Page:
Organized medical records save not only time and stress, but may save your life or the life of someone you love. Whether you need your own medical records or you’re a caretaker for a child or aging parent, having quick access to health histories, surgery records, allergies, insurance, and other critical information can ensure the best care when you need it. It can feel impossible to keep track of every specialist, bill, appointment, prescription, and more. Create a personal health record with these tips.

Collect your paper medical records.

Probably stuffed in drawers or filing cabinets, but possibly strewn across multiple locations, you’ll find pieces of the medical history you need to collect. Especially when working on behalf of elderly parents, the medical records may be in a few different locations. There may also be many, many paper records. Having as complete of a medical history as possible is important.

For paper records, consider using a large three-ring binder to organize them. You can create a cover page with name, blood type, and other critical information, like allergies. Use colored and labeled tabs to organize the medical record into sections, which can include:

  • family history
  • immunizations
  • health screenings
  • important contacts
  • billing
  • prescriptions
  • allergies

By organizing medical records this way, you can have a comprehensive record of the information you need quickly in an emergency, regardless of where and when you are receiving treatment.

Scan your records.

Once you’ve got your paper documents organized, it’s time to create a digital copy. Once everything is scanned and saved to your personal computer, you can mirror the hard-copy organizational system you have created. All labels and sections should look the same so that you can locate any information you need quickly and easily. Using a digital platform like the cloud can give you access to this information wherever you have an internet connection.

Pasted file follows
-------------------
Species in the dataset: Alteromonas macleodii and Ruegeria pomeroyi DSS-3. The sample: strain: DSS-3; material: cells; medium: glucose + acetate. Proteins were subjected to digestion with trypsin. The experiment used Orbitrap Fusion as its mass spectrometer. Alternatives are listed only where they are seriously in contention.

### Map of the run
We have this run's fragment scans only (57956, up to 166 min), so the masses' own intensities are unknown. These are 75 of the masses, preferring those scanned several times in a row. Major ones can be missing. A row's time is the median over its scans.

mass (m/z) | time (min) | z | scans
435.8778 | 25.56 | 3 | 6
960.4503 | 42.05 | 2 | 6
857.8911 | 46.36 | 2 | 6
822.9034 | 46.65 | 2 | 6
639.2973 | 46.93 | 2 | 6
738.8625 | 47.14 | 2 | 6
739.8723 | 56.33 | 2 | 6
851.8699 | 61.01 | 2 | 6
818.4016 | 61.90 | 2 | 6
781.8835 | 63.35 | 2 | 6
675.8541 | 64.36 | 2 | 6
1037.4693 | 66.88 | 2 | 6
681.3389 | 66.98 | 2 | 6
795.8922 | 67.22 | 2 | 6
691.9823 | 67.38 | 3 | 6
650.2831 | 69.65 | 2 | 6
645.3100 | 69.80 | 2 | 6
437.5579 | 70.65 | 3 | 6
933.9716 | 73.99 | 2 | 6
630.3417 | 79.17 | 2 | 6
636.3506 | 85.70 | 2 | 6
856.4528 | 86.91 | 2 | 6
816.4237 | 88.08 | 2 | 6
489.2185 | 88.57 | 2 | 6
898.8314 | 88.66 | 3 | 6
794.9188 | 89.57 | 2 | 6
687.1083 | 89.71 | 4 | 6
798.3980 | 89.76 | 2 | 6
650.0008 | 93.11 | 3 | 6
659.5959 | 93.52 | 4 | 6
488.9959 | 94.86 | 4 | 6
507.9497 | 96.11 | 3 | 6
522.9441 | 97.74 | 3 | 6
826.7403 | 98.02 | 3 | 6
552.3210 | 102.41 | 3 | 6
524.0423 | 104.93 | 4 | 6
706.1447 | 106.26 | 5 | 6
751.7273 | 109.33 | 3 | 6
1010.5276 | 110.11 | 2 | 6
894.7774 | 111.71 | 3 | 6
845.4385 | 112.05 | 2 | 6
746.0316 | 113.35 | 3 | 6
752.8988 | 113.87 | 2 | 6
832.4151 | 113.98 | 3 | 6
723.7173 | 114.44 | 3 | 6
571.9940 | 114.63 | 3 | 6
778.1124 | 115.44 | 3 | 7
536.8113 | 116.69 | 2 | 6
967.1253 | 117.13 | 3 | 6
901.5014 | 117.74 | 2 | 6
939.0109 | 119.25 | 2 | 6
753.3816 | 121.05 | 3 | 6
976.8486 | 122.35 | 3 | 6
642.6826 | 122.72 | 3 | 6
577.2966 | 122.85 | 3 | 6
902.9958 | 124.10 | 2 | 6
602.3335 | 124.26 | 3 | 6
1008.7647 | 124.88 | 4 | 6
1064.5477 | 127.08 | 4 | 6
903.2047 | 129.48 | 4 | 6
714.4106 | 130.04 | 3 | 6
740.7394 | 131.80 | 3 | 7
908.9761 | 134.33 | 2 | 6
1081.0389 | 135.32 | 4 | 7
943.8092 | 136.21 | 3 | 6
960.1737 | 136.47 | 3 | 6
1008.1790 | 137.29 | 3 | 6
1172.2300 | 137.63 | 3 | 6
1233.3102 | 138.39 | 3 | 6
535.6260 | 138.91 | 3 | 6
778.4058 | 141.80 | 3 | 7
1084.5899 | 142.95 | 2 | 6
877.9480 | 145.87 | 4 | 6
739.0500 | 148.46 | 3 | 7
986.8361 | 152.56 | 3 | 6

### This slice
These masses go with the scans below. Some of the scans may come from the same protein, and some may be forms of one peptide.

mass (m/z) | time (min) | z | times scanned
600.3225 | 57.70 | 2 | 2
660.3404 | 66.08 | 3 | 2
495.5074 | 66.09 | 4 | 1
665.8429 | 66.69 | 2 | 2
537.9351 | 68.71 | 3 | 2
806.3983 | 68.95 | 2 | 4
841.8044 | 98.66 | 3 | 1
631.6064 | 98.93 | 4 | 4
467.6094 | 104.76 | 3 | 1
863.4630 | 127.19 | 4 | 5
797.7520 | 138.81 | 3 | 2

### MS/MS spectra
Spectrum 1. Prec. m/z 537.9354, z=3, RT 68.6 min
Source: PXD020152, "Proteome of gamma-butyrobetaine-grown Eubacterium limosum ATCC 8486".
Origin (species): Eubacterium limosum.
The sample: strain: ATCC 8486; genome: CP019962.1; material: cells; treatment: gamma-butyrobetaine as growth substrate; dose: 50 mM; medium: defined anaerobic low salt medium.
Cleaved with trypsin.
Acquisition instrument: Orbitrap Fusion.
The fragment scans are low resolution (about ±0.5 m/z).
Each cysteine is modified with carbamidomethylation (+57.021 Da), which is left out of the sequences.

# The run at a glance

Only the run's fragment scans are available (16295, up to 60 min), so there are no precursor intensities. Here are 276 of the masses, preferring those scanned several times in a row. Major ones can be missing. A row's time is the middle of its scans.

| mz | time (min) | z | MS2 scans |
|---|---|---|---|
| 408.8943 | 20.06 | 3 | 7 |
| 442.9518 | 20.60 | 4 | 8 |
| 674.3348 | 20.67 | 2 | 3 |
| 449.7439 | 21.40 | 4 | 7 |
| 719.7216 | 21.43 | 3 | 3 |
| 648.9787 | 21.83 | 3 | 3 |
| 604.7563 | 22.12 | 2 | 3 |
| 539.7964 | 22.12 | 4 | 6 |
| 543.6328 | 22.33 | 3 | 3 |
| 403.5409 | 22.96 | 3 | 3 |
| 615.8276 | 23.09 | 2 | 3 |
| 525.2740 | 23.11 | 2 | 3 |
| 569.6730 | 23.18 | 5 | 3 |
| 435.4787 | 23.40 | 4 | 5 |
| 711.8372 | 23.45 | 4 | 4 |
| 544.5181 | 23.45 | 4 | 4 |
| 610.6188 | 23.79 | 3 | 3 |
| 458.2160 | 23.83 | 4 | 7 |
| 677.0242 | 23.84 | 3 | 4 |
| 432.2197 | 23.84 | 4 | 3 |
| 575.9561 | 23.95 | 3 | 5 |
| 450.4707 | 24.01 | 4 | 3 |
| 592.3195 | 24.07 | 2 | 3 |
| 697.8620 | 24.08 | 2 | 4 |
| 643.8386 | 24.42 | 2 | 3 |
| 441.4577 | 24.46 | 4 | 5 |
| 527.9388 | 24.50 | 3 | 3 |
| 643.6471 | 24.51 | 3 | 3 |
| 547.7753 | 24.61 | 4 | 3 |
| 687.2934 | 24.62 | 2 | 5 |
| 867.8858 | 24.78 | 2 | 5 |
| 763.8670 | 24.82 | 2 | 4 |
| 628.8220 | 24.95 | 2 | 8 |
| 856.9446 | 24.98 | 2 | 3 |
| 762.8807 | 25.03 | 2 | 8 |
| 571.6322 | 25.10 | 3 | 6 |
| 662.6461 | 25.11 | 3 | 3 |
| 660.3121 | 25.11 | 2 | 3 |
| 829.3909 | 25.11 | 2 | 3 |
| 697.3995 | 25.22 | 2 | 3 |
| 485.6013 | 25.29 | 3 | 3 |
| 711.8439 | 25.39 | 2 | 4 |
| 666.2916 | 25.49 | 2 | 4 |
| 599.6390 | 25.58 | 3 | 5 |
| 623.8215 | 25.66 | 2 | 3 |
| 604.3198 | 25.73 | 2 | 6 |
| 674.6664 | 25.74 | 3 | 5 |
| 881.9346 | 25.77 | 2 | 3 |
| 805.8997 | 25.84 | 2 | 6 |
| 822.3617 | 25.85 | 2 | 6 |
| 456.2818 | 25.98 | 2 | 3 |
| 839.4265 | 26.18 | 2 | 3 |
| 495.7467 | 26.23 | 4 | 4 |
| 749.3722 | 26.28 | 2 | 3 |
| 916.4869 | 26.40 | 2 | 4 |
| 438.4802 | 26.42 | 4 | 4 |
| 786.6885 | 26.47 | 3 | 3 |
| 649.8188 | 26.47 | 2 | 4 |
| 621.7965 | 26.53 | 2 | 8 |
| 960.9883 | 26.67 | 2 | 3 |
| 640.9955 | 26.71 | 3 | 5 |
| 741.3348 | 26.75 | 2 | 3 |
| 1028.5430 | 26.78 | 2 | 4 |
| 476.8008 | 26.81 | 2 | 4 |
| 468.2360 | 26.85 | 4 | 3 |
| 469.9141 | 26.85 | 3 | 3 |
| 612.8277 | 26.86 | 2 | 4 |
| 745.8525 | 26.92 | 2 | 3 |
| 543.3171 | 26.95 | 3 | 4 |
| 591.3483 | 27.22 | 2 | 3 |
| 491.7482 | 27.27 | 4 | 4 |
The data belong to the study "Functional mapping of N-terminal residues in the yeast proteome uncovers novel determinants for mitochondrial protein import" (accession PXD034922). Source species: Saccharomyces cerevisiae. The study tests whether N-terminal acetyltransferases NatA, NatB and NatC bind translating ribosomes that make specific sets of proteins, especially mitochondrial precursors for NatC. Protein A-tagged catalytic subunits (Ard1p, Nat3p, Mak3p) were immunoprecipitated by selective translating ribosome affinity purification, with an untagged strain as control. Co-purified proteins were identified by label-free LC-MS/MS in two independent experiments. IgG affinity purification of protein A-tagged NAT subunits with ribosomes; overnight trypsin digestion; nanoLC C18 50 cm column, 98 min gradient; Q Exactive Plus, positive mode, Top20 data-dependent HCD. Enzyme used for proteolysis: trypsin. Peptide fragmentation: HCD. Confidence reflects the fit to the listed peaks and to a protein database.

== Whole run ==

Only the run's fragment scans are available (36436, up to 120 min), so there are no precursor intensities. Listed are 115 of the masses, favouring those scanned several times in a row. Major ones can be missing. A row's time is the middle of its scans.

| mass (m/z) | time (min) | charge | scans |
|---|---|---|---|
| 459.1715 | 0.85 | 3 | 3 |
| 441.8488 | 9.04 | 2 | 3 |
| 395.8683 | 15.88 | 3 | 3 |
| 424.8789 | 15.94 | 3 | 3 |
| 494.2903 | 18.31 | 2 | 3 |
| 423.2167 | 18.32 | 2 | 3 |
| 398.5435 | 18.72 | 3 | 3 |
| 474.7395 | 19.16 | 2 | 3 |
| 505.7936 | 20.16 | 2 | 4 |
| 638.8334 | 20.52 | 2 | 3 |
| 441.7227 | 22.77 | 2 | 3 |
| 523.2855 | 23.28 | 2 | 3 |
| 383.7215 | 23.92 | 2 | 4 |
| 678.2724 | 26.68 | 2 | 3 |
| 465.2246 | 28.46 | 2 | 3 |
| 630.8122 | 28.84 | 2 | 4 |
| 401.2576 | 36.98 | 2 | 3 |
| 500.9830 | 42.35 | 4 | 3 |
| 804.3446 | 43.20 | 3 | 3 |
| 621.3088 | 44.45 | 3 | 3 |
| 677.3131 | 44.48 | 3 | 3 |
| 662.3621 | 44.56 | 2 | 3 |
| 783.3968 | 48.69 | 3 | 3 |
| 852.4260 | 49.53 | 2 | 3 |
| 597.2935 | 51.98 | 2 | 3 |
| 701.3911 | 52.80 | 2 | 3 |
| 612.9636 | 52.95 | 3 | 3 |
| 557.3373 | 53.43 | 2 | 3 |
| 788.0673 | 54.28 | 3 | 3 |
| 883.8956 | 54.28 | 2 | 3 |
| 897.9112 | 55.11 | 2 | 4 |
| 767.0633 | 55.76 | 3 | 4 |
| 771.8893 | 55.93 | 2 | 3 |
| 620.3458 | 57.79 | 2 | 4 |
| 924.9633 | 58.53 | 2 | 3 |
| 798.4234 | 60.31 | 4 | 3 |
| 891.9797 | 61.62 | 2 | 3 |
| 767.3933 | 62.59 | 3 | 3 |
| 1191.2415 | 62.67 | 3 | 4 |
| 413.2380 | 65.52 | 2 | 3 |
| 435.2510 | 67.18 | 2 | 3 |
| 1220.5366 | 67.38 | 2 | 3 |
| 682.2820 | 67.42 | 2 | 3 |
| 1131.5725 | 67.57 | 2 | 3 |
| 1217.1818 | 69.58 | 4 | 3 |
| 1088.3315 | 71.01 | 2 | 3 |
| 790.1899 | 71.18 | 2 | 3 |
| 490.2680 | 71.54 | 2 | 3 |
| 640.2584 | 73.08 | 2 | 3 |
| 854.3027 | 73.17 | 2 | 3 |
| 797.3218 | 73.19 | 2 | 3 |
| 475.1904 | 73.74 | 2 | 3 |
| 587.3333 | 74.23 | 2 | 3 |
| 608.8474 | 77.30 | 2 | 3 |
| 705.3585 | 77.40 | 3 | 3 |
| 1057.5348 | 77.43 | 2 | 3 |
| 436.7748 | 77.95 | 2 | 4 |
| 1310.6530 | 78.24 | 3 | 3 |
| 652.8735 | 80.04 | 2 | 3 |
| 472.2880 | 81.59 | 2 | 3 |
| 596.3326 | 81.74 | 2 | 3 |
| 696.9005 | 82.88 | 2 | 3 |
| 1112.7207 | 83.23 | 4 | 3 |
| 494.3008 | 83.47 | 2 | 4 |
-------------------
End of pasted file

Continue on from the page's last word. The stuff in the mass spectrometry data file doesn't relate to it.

Benefit of digitized records.

It is not necessary to keep a hard copy of everything, and there are some paper records you can likely get rid of (old bills that have been paid, etc). Digitizing the records makes it easy to search for what you need. As you create files, you can add tags to make them easier to find. Since many medical providers now have an online system that stores your medical history for you, you can often upload additional medical history to those files for an offline backup. There are also programs you can use to convert your hard copy medical files into a digital format that offer you a way to store them as well. Choose the system that works best for you and organize your paper records chronologically and categorically.

One of our colleagues shared this with us:

I’m learning about the importance of organized medical records right now with my parents. In my car I keep a backpack with all their medical, financial and legal papers at all times so they’re handy when I’m at the bank or doctors’ offices. I use my phone more than ever before to keep the calendar, to-do lists, photos of documents and many other things. I take a bag to their assisted living facilities with a sharpie for labeling their clothes and personal items, and things to drop off with them. I’ve never had to keep track of so many things before, and I could never do it without some organization!

Organizing medical records can be a tedious process, but medical records contain some of the most valuable information you’ll ever need, so this is one project that is good for your physical and mental health.